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I Think I Love My Wife

Chris Rock has been in a lot of movies, but he’s never been in one where he plays, well, someone real. I’m not sure Rock’s acting skills are quite up to that, but I Think I Love My Wife tries so hard that for the most part it works. Chris Rock has finally made a good movie. It’s his sophomore directorial effort and it’s such a 180 from his first, Head of State, that it’s like he’s become a completely different person since depressing us all with his badly constructed political process satire four years ago.

Based on a sophisticated French movie called Chloe in the Afternoon, I Think I Love My Wife casts Rock as a married man named Richard. Richard has a wife, two kids, and a great job. He loves his job, he loves his kids, his wife is beautiful, smart, and a great mother. Richard is bored out of his mind.

Richard’s also pretty normal. Every relationship hits that place where things just seem to have gone completely flat. In the case of Richard and his wife Nikki (Gina Torres), it’s sex that’s a big part of the problem. She doesn’t want it anymore. Richard, being a man that’s not dead, does. Someone wiser than me once said that when sex is going alright it’s ten percent of the relationship, when it’s not, it’s ninety percent. I Think I Love My Wife chronicles Richard’s struggle not to succumb to the ninety percent boredom and sexual frustration that plagues him and end up cheating on the woman that he loves (he thinks he loves?) in spite of almost overwhelming temptation.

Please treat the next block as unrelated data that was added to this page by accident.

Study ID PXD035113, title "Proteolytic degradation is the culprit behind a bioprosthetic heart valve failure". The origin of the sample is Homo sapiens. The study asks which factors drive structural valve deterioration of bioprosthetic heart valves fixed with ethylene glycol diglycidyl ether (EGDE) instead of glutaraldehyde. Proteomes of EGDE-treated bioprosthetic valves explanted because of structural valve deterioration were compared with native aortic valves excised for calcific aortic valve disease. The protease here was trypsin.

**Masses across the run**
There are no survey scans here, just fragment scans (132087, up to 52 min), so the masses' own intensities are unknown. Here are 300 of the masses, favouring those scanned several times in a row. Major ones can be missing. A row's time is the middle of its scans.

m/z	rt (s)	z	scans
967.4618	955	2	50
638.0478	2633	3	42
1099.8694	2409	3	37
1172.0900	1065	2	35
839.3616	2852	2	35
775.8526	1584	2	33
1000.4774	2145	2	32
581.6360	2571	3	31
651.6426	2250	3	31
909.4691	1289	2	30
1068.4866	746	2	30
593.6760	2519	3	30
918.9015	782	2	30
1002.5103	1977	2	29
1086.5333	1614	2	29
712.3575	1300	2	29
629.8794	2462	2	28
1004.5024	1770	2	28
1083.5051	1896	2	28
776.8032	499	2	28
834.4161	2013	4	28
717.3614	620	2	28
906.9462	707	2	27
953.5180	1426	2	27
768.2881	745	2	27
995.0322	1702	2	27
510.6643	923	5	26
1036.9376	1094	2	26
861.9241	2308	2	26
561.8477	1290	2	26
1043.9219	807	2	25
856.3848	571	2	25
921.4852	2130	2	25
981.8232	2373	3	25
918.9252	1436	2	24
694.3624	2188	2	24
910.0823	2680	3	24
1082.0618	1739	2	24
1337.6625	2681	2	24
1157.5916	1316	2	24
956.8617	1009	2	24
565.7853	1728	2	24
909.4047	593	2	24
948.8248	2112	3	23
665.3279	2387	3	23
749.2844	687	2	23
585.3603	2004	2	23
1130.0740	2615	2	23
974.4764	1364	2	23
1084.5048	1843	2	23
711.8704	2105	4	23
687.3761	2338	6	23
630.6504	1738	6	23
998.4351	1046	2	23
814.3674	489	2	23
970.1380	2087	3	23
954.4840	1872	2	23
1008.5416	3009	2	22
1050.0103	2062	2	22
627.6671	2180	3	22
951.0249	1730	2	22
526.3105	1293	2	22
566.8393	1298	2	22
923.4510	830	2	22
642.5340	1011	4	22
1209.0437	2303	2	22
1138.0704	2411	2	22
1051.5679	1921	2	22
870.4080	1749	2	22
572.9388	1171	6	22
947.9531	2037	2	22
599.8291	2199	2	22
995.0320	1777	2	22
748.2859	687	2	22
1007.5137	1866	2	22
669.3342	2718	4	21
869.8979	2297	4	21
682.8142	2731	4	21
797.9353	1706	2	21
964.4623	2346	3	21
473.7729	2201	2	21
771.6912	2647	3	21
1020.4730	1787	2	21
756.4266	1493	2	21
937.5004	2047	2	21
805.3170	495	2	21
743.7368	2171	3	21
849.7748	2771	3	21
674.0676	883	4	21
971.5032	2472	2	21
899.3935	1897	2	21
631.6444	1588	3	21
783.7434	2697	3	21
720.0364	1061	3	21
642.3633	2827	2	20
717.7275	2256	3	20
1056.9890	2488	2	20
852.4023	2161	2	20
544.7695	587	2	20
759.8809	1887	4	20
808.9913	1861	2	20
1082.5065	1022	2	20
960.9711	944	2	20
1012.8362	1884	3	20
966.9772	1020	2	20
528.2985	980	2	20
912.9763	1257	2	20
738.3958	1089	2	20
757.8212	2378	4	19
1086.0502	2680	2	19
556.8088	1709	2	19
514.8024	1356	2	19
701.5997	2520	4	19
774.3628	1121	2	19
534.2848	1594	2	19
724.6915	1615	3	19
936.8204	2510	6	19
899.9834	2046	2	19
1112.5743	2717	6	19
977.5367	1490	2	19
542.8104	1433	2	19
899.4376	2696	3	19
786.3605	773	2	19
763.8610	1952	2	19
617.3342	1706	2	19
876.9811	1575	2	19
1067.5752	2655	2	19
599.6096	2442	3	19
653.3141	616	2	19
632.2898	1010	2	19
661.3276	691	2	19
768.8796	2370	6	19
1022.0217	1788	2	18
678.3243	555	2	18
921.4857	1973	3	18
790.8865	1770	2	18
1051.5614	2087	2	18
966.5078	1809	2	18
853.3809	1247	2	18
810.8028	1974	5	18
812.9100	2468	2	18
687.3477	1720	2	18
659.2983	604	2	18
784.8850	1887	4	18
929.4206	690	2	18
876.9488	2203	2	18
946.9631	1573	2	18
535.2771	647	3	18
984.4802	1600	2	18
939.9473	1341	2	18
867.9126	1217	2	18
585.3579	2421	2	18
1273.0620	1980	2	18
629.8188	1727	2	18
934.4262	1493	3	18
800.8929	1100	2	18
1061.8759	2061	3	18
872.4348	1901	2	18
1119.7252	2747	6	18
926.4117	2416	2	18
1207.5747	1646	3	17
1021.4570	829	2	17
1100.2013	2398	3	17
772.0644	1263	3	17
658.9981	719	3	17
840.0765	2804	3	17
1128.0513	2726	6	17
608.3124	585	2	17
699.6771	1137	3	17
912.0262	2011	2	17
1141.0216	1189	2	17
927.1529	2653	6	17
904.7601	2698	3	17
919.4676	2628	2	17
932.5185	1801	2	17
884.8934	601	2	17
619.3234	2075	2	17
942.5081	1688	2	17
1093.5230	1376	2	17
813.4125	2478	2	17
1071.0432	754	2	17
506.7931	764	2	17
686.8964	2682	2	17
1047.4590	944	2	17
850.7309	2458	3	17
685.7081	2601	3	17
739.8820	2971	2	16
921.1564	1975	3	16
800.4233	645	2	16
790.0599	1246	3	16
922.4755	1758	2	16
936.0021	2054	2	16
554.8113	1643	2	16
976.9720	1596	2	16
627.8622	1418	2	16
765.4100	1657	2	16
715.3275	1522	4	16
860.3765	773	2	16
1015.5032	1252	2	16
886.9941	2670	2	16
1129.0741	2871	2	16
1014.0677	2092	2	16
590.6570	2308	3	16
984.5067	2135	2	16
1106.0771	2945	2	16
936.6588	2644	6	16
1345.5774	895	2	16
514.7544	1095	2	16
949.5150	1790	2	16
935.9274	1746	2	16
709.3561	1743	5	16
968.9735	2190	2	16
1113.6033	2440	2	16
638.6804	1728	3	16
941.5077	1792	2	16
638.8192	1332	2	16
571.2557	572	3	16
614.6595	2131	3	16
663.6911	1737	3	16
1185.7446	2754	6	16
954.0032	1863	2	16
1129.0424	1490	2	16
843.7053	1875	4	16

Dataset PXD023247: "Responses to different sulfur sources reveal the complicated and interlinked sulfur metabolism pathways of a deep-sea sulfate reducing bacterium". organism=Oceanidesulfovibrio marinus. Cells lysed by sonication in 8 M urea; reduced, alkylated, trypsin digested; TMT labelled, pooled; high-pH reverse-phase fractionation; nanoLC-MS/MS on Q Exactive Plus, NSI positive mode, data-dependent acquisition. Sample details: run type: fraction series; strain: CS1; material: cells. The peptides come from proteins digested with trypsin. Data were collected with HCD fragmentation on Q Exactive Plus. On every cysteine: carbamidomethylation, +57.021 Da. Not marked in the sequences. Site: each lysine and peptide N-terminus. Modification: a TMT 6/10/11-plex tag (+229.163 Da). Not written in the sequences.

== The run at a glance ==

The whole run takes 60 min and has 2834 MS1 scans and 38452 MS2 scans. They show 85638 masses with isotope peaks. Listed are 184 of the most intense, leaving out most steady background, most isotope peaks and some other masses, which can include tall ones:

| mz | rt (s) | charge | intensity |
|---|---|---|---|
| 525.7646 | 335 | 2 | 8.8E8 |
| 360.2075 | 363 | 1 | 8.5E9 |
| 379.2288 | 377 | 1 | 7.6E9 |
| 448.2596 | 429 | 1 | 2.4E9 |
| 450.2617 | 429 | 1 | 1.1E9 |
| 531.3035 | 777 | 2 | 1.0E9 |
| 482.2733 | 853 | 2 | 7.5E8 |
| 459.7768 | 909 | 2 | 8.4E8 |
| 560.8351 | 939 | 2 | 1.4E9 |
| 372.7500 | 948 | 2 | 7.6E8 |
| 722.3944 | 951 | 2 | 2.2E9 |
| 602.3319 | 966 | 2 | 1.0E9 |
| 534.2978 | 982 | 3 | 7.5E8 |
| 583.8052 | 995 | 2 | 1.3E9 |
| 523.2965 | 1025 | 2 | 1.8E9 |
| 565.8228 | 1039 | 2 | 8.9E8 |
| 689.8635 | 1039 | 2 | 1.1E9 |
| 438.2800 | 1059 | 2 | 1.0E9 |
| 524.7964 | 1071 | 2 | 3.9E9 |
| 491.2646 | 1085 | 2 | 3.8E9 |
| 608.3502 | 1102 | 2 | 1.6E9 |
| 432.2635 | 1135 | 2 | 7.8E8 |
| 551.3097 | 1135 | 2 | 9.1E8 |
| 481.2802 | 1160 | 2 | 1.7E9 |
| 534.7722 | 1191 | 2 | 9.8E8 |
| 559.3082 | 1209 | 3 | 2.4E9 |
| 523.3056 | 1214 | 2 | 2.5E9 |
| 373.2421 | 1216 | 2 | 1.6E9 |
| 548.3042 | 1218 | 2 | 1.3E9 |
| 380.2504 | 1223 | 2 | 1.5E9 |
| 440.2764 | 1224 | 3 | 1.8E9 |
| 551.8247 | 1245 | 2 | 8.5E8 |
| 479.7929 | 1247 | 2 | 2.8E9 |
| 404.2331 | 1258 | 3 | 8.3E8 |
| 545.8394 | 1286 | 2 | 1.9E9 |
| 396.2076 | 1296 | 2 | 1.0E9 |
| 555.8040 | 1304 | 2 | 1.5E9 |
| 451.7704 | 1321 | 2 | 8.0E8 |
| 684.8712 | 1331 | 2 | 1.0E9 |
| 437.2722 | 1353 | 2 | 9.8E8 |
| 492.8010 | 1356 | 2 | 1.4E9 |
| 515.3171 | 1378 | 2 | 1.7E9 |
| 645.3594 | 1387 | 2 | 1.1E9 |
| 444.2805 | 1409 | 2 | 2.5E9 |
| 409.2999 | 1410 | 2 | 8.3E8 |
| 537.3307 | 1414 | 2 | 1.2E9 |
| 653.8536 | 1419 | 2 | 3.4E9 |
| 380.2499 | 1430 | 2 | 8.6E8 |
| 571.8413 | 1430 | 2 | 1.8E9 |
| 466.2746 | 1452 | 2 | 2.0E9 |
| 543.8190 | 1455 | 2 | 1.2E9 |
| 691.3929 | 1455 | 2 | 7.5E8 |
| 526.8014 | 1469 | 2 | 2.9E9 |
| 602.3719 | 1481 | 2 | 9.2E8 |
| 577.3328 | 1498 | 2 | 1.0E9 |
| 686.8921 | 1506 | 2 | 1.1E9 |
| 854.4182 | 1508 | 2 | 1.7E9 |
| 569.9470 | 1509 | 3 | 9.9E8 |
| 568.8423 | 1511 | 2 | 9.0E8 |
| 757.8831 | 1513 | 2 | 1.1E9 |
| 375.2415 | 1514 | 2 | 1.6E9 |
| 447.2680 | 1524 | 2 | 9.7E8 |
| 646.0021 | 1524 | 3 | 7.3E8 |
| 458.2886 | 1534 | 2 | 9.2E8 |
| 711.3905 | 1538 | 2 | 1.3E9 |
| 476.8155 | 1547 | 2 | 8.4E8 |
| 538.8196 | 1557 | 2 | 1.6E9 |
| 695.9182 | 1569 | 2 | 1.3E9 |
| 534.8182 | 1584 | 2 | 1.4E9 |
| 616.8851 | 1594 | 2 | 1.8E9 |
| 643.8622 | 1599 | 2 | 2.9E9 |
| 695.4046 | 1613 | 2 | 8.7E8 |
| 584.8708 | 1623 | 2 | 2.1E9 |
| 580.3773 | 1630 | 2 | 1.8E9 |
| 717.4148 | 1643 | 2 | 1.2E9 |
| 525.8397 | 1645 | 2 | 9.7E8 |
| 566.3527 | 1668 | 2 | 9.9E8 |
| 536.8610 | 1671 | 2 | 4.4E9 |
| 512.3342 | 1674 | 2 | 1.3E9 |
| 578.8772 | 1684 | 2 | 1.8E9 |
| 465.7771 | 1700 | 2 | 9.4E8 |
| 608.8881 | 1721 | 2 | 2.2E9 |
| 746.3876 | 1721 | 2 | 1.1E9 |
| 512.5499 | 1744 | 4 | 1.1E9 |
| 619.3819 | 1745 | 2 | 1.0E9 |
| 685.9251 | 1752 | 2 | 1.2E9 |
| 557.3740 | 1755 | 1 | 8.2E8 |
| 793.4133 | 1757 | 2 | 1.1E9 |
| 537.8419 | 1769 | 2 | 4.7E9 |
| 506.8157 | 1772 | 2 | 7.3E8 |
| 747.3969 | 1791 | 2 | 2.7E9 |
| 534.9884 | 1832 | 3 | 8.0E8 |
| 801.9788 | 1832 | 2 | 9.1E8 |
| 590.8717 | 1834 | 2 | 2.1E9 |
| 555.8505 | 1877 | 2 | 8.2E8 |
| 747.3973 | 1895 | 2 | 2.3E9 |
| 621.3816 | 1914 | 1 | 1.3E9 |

The movie takes risks, and they don’t always work. The ending for instance, is so bizarre and far out in left field that it’s grating. The script falls for jokes that are sometimes, much too easy. Don’t get me wrong, there’s plenty of originality mixed in here too, it’s kind of like a comedy teeter-totter. For every smart, perfectly timed joke there’s a lame gag in which Rock squeezes too much lotion out of a bottle because he’s overexcited. The same give and take can be found in Chris Rock’s directing. He’s a little unorthodox. Most of the movie looks good, occasionally it does not. The whole project is the work of a guy learning on the job. But he’s learning fast, and despite some problems, I Think I Love My Wife is complex and smart. It says all the poignant things that Rock manages to say so well in his comedy act, but does it with more finesse and charm.

A lot of the credit has to go to the script Chris co-wrote with comedian Louis CK. Some might remember CK from his short-lived Showtime sitcom ‘Lucky Louie’. Alright let’s face facts, it wasn’t great. But one of the things which was good about ‘Lucky Louie’ was the amount of effort CK put into making the show feel real. He fought to create a half hour comedy about real people doing real things, with real problems. He brings that same sense of down to earth realism to I Think I Love My Wife. By combining it with Chris Rock’s talent for take no prisoners, relevant social humor they’ve found something that works.